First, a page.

By Lance Gaitan
When long-term Treasury yields started to climb mid-month and closed at a high of 3.24%, I didn’t see fundamental evidence to suggest that higher inflation was on the way.
Recent economic and market developments haven’t changed my view.
The 10-year Treasury yield rose to more than 3.11% early last week, while long-term yields ticked above 3.2%.
Yields didn’t reverse until April new-home sales came in 15,000 below expectations on Wednesday. March sales were revised lower by 20,000, a hefty adjustment.
Existing home sales were also down 2.5% month over month and 1.4% year over year. Existing sales aren’t as important to the overall economy, but these numbers show that the real estate market has started to feel the pain of higher rates.
The Federal Open Market Committee (FOMC) released the minutes from its May meeting on Wednesday afternoon; the contents likely contributed to the sharp fall in yields.
The voting members of the central bank’s policy-making arm are led by Federal ReserveChair Jay Powell. But they all have their own opinions about the direction of inflation, wages, employment, and, ultimately, the necessary policy prescriptions.
Last Wednesday’s minutes reveal that most Fed officials expect the next rate hike to happen very soon.
In fact, a hike is pretty much a certainty at the FOMC’s June meeting.
Policymakers seem to agree that it’s OK if inflation moves above the Fed’s 2% target for a bit. In the minutes, some officials noted that if “oil prices remained high or moved higher, inflation would be boosted by the direct effects and pass-through of energy costs.”
That makes sense.
The minutes also revealed some disagreement concerning the yield curve, which is the difference between short-term and long-term yields.
Some members noted that hikes in the overnight federal funds rate (affecting short-term rates) and the gradual shrinking of the Fed’s balance sheet make “the slope of the yield curve a less reliable signal of future economic activity.”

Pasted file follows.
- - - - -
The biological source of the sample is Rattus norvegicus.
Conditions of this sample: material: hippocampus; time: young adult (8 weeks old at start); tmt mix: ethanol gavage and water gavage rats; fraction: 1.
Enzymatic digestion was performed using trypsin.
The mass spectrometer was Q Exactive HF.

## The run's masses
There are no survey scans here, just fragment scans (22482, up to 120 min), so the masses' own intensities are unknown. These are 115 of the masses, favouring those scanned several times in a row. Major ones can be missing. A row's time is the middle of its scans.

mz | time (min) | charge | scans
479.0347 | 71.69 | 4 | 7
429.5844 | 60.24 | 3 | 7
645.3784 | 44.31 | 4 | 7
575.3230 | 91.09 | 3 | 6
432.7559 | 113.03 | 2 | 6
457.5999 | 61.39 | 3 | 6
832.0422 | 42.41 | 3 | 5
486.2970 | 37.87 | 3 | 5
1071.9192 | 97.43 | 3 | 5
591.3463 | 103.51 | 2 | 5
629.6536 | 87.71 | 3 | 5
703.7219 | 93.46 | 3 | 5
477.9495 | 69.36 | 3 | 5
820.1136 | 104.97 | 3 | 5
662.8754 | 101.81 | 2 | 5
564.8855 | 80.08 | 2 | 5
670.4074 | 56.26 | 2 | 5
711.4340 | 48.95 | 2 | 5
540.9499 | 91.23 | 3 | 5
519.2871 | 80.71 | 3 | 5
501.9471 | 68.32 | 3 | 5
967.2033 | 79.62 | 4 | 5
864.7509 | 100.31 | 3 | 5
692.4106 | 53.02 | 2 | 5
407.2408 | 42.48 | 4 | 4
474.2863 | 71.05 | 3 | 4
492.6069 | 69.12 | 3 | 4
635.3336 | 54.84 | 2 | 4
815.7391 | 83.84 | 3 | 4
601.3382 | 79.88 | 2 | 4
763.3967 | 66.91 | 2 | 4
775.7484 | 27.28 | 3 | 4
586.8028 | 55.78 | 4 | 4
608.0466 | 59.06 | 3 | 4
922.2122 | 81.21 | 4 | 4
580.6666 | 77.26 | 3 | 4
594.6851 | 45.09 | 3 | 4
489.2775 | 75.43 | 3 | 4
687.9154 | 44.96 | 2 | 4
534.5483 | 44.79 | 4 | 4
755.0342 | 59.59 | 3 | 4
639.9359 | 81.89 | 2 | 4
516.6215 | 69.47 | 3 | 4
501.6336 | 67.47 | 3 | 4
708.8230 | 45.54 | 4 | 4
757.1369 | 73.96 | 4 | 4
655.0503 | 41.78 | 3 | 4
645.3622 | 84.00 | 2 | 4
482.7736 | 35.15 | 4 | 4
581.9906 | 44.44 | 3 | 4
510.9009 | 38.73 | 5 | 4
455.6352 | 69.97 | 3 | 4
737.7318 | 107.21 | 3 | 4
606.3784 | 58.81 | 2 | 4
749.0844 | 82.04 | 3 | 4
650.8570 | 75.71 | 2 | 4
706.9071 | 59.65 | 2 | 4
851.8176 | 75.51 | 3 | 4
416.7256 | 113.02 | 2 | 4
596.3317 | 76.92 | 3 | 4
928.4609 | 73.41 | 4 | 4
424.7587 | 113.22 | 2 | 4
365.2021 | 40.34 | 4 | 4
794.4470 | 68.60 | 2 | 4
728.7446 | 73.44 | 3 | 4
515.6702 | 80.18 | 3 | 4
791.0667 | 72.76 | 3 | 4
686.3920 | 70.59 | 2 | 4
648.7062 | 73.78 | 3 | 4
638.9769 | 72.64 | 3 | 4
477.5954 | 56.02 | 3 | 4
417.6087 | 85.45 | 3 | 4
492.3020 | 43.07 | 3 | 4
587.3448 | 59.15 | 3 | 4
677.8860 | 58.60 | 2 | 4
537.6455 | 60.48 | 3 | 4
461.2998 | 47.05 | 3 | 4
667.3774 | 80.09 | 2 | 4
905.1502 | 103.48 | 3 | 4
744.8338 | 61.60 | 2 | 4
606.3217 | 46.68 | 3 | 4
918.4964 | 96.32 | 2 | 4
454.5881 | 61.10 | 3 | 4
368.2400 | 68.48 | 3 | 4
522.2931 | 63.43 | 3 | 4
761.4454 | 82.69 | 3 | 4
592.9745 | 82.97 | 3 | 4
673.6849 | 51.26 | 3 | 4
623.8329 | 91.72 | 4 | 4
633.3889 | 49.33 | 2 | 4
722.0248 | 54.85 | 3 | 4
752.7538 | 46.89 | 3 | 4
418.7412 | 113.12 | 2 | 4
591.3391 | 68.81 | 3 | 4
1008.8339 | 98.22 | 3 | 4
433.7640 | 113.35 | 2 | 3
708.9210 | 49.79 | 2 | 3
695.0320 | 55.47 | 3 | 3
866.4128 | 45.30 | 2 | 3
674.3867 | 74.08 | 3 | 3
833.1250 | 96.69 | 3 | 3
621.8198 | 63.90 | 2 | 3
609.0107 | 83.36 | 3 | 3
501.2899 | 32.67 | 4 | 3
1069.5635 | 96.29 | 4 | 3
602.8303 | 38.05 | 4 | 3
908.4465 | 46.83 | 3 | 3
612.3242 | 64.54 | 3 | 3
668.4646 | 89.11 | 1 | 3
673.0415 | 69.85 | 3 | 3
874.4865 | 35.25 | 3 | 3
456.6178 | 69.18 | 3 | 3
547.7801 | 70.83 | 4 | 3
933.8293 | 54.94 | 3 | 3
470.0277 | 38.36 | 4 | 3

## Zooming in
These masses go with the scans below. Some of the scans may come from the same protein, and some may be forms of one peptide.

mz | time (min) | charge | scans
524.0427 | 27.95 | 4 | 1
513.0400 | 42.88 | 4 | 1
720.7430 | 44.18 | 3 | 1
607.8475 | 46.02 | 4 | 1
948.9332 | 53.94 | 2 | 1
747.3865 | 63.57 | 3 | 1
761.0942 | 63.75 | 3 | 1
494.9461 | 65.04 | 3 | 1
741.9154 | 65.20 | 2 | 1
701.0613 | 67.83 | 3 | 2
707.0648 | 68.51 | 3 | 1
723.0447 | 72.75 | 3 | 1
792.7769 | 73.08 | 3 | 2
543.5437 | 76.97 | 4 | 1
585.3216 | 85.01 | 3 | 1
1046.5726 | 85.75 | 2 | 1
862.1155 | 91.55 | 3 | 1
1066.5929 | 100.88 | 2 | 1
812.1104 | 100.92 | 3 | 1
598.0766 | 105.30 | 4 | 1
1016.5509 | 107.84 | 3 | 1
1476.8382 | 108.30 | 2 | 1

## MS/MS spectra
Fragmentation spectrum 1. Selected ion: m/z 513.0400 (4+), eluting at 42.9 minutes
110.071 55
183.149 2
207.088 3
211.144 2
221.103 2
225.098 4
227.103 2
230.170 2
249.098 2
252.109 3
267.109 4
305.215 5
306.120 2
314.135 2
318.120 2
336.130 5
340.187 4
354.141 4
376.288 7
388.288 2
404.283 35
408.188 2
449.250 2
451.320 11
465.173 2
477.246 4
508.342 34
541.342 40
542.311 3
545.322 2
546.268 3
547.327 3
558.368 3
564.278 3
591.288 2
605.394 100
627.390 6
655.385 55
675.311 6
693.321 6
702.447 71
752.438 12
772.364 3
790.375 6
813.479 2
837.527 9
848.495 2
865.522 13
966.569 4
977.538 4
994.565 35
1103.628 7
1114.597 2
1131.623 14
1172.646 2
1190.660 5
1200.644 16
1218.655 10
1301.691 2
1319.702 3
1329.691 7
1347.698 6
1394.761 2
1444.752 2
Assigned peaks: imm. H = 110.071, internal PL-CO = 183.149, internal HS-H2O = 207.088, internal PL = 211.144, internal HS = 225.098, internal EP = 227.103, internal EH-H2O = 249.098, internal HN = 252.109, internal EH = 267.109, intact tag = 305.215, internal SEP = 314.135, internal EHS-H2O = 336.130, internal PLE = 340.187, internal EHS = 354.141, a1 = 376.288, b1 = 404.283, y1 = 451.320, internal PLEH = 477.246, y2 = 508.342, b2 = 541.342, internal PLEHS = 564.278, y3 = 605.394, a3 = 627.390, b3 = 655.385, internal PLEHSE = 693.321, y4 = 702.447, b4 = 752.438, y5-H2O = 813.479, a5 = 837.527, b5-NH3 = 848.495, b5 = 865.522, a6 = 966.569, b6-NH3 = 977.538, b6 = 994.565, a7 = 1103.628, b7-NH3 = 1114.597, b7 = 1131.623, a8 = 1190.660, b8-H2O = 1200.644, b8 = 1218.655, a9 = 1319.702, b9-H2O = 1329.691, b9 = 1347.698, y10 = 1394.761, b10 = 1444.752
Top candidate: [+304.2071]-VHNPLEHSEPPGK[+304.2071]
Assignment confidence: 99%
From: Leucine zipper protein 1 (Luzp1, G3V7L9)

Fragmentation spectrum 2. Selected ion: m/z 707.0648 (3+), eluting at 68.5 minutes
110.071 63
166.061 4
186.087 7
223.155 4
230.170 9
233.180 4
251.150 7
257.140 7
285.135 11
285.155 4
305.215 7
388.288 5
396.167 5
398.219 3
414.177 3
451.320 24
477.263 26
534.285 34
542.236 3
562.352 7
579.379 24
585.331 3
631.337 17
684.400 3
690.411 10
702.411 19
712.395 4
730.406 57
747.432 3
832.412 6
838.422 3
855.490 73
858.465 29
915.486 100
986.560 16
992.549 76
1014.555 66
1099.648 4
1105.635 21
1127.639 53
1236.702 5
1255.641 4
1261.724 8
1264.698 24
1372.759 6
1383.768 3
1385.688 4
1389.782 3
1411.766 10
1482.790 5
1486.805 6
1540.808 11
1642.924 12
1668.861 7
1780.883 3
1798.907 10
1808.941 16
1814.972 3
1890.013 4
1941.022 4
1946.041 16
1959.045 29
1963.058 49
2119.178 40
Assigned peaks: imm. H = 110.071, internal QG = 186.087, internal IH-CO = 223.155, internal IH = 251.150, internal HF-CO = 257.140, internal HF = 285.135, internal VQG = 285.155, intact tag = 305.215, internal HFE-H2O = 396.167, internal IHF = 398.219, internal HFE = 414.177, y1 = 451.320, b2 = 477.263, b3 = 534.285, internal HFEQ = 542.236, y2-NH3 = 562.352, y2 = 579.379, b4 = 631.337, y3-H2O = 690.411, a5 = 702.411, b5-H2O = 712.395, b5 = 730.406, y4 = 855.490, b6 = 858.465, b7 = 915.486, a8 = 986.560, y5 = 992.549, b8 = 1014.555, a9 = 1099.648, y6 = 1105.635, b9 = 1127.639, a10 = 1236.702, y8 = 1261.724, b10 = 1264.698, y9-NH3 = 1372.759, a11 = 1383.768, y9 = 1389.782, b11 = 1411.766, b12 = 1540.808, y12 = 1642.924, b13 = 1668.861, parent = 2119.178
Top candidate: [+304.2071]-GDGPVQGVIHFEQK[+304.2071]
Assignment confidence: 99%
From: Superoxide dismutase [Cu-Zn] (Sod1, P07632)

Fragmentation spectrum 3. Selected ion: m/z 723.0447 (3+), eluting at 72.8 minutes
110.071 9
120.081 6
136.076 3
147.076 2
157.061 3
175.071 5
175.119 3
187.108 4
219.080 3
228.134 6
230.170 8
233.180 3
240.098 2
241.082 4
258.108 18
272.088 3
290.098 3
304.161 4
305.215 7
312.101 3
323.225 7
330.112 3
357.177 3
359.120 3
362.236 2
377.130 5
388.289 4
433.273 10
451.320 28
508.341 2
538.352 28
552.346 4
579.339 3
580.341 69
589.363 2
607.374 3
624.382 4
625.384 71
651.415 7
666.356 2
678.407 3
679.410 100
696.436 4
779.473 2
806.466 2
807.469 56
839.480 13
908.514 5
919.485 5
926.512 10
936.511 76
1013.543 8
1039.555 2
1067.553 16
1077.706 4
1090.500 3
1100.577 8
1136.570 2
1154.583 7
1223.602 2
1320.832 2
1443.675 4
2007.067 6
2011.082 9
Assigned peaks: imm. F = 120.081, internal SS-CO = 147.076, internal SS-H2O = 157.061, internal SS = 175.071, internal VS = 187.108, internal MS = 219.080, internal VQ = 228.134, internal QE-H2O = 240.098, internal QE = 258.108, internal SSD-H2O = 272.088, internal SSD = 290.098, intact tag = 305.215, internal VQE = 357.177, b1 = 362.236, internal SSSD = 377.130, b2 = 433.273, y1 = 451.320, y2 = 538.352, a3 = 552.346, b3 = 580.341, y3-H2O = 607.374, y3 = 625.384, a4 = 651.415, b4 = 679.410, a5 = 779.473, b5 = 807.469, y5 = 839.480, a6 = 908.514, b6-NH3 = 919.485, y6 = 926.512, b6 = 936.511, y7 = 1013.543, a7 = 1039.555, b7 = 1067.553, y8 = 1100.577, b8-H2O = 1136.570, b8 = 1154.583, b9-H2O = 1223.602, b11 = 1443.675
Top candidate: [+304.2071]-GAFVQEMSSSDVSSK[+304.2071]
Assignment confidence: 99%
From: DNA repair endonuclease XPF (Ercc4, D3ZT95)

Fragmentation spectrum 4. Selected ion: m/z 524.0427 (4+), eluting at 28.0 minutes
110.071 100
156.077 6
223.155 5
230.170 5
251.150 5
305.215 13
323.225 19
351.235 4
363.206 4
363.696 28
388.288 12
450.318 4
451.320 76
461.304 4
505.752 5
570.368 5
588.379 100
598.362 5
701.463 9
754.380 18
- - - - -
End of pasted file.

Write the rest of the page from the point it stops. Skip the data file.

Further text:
But several participants said “it would be important to continue to monitor the slope of the yield curve, emphasizing the historical regularity that an inverted yield curve has indicated an increased risk of recession.”
So far, the yield curve hasn’t inverted, which is what happens when long-term rates move lower than shorter-term rates. An inverted yield curve often signals a recession may be coming down the pike.
However, the yield curve has flattened.
A recession is worrisome, of course, and several Fed officials are paying attention to the yield curve.
Recession fears may have caught the attention of bond traders, as long-term rates fell sharply Wednesday through Friday. The 30-year Treasury bond moved well off of its recent high and is approaching its six-week low of just under 3%.
That’s quite a reversal from all the worries about inflation less than two weeks ago.
My system recognized the market’s overreaction and subsequent rise in Treasury yields. Readers who followed my trade alert booked a tidy 36% gain when rates fell last week.
I’m eyeing another opportunity this week to play the decline in Treasury yields.